List of Brownlow Medal winners
The Brownlow Medal (formally the Charles Brownlow Trophy) is an individual award given to the player judged fairest and best in the Australian Football League during the regular season. Determined by votes cast by the officiating umpires after each game, it is considered the highest honour for individual players in the AFL. The medal has been awarded every year since 1924, with the exception of an intermission from 1942–1945, due to World War II. The Brownlow Medal has been awarded 101 times, to 84 different players, in 88 medal counts, including the 2015 medal count.
Winners by season
- The medal was not awarded between 1942 and 1945, as a mark of respect to soldiers fighting overseas in World War II.
- Indicates that medal was awarded retrospectively as a countback rule was enforced until 1980
- The voting system in 1976 and 1977 had both field umpires awarding votes, resulting in higher vote tallies than other years
- ∗ On 12 January 2016, Watson was found guilty of doping offences committed during the 2012 season. Watson is currently appealing the guilty finding in the Swiss Federal Supreme Court. The AFL has announced, that following the completion of the appeal process, the AFL Commission will meet to decide whether Watson should retain his Brownlow Medal.
Ineligible players who polled the most votes
A player who is guilty of an offence deemed worthy of a suspension by the AFL's disciplinary tribunal for serious on-field offences is ineligible to win the Brownlow Medal. Suspended players have tallied the highest number of votes for the award on two occasions.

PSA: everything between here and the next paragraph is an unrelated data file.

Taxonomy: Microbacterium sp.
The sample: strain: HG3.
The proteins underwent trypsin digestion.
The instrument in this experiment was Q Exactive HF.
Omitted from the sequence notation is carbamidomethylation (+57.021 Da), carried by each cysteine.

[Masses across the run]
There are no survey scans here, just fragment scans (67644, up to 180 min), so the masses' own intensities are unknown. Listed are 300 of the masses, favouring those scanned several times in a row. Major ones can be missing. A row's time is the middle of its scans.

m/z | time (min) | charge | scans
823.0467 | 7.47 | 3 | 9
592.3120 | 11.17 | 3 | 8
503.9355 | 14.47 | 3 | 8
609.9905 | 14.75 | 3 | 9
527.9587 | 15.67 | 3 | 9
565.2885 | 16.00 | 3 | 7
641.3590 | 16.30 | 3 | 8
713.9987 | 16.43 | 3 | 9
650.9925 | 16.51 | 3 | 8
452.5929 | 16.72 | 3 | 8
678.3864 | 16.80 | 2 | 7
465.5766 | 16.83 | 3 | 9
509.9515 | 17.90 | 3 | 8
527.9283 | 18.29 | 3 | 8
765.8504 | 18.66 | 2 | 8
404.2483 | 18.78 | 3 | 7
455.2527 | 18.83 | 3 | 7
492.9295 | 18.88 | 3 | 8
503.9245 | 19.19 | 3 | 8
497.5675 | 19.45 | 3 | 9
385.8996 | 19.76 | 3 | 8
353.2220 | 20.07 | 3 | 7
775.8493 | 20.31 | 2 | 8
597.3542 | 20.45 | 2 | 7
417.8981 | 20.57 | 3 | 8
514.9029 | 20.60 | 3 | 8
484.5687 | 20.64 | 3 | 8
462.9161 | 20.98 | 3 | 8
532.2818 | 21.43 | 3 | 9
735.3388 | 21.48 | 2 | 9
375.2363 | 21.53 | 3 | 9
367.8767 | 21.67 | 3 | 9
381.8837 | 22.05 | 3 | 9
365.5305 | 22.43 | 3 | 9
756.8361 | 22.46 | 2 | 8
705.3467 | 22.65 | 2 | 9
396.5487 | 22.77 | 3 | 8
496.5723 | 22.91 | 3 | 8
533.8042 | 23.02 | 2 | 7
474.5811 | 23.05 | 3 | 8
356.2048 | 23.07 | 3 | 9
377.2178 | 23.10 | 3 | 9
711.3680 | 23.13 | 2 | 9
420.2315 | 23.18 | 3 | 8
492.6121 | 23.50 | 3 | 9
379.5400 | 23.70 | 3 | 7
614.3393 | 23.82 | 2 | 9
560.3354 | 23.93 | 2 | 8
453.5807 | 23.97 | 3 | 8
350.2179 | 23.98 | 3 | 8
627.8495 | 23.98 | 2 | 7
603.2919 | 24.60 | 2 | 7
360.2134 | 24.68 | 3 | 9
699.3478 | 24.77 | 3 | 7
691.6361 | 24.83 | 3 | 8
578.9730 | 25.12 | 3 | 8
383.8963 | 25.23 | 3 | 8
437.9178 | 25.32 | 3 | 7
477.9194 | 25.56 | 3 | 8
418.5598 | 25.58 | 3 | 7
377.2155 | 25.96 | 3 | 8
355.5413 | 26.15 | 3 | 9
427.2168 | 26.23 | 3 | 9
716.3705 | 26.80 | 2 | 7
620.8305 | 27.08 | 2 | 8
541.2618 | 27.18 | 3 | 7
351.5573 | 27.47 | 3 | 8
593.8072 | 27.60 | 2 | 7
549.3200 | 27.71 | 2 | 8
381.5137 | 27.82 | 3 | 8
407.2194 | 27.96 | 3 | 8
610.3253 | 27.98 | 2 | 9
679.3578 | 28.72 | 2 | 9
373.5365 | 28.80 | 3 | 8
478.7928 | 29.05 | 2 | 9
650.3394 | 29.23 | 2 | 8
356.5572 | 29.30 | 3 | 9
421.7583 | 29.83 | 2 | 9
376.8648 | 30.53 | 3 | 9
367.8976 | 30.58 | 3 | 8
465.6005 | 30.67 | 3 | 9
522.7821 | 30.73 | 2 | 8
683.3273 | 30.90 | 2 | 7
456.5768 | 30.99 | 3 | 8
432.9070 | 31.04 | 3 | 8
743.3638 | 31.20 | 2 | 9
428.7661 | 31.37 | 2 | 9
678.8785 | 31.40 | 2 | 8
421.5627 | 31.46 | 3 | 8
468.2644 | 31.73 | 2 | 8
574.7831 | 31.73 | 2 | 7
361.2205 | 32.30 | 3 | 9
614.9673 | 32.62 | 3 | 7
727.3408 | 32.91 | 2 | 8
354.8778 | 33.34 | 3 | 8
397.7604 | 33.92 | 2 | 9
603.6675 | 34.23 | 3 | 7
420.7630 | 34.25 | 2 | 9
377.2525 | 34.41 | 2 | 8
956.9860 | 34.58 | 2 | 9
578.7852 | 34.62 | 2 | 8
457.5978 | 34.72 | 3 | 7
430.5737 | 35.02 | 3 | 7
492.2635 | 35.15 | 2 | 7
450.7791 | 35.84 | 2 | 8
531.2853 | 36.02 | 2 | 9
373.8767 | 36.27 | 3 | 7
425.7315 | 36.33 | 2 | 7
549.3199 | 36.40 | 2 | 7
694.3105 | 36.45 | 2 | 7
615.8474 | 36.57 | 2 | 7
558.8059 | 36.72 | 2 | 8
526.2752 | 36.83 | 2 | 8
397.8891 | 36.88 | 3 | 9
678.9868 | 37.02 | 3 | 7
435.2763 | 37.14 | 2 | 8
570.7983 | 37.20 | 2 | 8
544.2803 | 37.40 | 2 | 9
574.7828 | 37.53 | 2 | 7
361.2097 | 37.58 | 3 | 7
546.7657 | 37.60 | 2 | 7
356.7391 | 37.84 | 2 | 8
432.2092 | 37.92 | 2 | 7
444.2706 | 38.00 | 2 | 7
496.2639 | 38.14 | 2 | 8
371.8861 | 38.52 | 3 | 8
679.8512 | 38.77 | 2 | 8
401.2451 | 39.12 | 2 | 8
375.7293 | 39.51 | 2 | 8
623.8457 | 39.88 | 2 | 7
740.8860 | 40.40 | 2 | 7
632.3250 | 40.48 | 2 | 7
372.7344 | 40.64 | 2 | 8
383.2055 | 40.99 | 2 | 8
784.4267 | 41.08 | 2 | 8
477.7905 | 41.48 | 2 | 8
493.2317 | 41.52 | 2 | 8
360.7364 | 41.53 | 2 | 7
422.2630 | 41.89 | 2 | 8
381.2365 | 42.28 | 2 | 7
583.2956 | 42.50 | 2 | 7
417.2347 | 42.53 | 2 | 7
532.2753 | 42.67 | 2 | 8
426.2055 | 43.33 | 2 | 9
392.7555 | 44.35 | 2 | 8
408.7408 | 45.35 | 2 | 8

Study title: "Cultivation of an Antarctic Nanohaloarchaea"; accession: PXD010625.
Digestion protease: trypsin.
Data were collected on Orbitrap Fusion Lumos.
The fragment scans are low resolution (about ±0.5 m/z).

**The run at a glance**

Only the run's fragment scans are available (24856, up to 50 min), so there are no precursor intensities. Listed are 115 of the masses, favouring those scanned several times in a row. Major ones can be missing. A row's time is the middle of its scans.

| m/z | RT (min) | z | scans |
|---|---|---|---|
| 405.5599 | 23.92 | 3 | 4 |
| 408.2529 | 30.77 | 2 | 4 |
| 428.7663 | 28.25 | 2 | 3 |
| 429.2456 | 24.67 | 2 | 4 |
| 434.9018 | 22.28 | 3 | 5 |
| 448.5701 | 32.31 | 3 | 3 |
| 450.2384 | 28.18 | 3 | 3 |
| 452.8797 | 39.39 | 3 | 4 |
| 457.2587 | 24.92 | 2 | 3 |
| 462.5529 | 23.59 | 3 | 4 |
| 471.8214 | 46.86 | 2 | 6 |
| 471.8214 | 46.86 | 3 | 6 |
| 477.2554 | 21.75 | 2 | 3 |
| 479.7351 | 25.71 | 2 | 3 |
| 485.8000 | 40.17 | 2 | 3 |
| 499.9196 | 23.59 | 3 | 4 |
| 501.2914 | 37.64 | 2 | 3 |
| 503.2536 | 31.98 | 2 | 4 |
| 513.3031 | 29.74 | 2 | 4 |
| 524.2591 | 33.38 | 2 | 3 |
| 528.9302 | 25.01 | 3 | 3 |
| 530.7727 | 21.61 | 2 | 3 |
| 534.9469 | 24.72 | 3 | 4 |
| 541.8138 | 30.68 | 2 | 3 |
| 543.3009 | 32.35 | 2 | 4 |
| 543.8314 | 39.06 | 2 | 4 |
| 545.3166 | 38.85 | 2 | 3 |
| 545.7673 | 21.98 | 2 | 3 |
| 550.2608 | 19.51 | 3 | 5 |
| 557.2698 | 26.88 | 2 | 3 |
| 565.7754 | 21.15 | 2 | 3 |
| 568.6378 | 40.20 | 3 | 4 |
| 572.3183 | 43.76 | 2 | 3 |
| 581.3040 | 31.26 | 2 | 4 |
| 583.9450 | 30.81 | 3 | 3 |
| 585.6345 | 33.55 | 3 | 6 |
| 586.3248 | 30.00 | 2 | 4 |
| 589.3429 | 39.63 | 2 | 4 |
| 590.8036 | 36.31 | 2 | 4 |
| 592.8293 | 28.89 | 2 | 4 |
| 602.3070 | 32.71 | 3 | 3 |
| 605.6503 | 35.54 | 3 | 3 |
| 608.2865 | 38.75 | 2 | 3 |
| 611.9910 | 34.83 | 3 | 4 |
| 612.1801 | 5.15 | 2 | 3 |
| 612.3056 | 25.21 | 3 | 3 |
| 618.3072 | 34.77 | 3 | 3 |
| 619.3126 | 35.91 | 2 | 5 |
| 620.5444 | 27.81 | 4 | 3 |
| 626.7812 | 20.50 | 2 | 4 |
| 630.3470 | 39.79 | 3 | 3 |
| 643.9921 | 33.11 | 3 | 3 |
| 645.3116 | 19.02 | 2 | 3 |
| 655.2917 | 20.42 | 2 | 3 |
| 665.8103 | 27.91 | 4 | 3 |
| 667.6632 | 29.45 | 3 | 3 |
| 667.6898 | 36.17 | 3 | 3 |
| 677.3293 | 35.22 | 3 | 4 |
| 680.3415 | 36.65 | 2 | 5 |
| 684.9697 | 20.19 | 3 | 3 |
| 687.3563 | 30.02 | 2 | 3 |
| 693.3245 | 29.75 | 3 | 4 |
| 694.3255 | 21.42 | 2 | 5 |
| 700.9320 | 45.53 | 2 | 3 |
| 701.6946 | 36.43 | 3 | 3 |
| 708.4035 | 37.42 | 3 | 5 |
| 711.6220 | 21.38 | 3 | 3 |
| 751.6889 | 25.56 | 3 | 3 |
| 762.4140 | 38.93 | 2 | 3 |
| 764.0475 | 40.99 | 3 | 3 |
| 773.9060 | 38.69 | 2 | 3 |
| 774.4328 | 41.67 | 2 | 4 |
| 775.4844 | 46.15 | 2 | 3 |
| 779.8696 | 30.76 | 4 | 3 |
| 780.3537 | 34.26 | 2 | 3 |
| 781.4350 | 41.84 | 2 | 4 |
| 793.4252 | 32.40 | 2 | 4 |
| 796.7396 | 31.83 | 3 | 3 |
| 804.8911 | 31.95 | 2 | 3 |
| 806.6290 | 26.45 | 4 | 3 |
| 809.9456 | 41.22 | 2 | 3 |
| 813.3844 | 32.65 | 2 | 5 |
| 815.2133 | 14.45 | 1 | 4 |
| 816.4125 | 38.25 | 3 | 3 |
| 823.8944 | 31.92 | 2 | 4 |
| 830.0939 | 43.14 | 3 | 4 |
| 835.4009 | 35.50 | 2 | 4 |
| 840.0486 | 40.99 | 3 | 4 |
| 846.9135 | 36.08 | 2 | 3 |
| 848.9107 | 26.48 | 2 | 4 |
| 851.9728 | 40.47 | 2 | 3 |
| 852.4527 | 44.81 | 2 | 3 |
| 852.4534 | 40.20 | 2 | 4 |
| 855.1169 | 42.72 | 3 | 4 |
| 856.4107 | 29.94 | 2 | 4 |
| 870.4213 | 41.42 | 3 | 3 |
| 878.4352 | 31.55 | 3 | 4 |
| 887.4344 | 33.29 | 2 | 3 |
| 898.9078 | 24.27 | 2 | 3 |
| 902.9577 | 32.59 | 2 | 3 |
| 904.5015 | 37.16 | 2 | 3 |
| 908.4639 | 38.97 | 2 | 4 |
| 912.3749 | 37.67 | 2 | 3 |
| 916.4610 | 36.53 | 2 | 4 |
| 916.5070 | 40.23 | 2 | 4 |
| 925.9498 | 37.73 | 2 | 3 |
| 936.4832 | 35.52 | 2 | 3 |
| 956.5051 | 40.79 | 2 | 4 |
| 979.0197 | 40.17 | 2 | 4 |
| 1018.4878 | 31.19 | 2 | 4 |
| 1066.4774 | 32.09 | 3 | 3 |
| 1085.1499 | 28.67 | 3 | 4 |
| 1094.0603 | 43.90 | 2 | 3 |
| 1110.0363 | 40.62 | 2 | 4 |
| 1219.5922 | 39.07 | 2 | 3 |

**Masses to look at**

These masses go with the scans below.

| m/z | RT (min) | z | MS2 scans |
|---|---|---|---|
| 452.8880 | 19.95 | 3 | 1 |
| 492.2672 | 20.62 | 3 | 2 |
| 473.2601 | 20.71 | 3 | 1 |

|Player||Team||Year||Votes||Outcome if player was not suspended|
|Corey McKernan||North Melbourne||1996||21||Would have been joint winner with Hird and Voss.|
|Chris Grant||Western Bulldogs||1997||27||Would have won outright, beating Harvey by one vote.|
The following players have won the Brownlow Medal multiple times.
|3||Haydn Bunton, Sr.||Fitzroy||1931, 1932, 1935|
|Dick Reynolds||Essendon||1934, 1937, 1938|
|Bob Skilton||South Melbourne||1959, 1963, 1968|
|Ian Stewart||St Kilda / Richmond||1965, 1966, 1971|
|2||Ivor Warne-Smith||Melbourne||1926, 1928|
|Bill Hutchison||Essendon||1952, 1953|
|Roy Wright||Richmond||1952, 1954|
|Keith Greig||North Melbourne||1973, 1974|
|Peter Moore||Collingwood / Melbourne||1979, 1984|
|Greg Williams||Sydney / Carlton||1986, 1994|
|Robert Harvey||St Kilda||1997, 1998|
|Adam Goodes||Sydney||2003, 2006|
|Chris Judd||West Coast / Carlton||2004, 2010|
|Gary Ablett, Jr.||Geelong / Gold Coast||2009, 2013|
Since 1924, the voting system for the Brownlow has changed three times.
|1924–1930||One vote per game.|
|1931–1975, 1978–present||Six votes per game: 3 votes, 2 votes, and 1 vote|
|1976–1977||Twelve votes per game: 3 votes, 2 votes, and 1 vote from each of the two field umpires|
The lengths of the home and away season have also changed since 1924.
|1924–1941, 1950–1967||18 games|
|1968–1969, 1993||20 games|
|1970–1992, 1994–pres||22 games|
From 1930 to 1980, a countback system was used to determine the winner in the event of a tie. In 1930, Judkins was awarded the medal as he had played in the fewest games. From 1931 onwards, with the introduction of 3-2-1 voting, the winner was the player with the most three-vote games. In 1980, the countback system was removed – in the event of a tie since then, players are considered joint winners. In 1989, the then VFL awarded retrospective medals to all players who had tied, but lost on countback, prior to 1980.
- Sean Miller. "What makes the Brownlow so special?". Premier Media Group. Retrieved 15 November 2008.
- "Brownlow Medal – AFL Brownlow Medal". Australian Football League. Retrieved 15 November 2008.
- King, Travis (12 January 2016). "Guilty: Court bans the Essendon 34 for 2016". AFL.com.au. BigPond.
- Matt Thompson & Nathan Schmook "Essendon 34 appeal confirmed as players seek to clear their names". AFL.com.au. BigPond. 11 February 2016.
- King, Travis (11 February 2016). "Watson's Brownlow Medal call delayed with appeal pending". AFL.com.au. BigPond.
- "1980–1989". AFL BigPond Network. 11 December 2006. Retrieved 10 July 2011.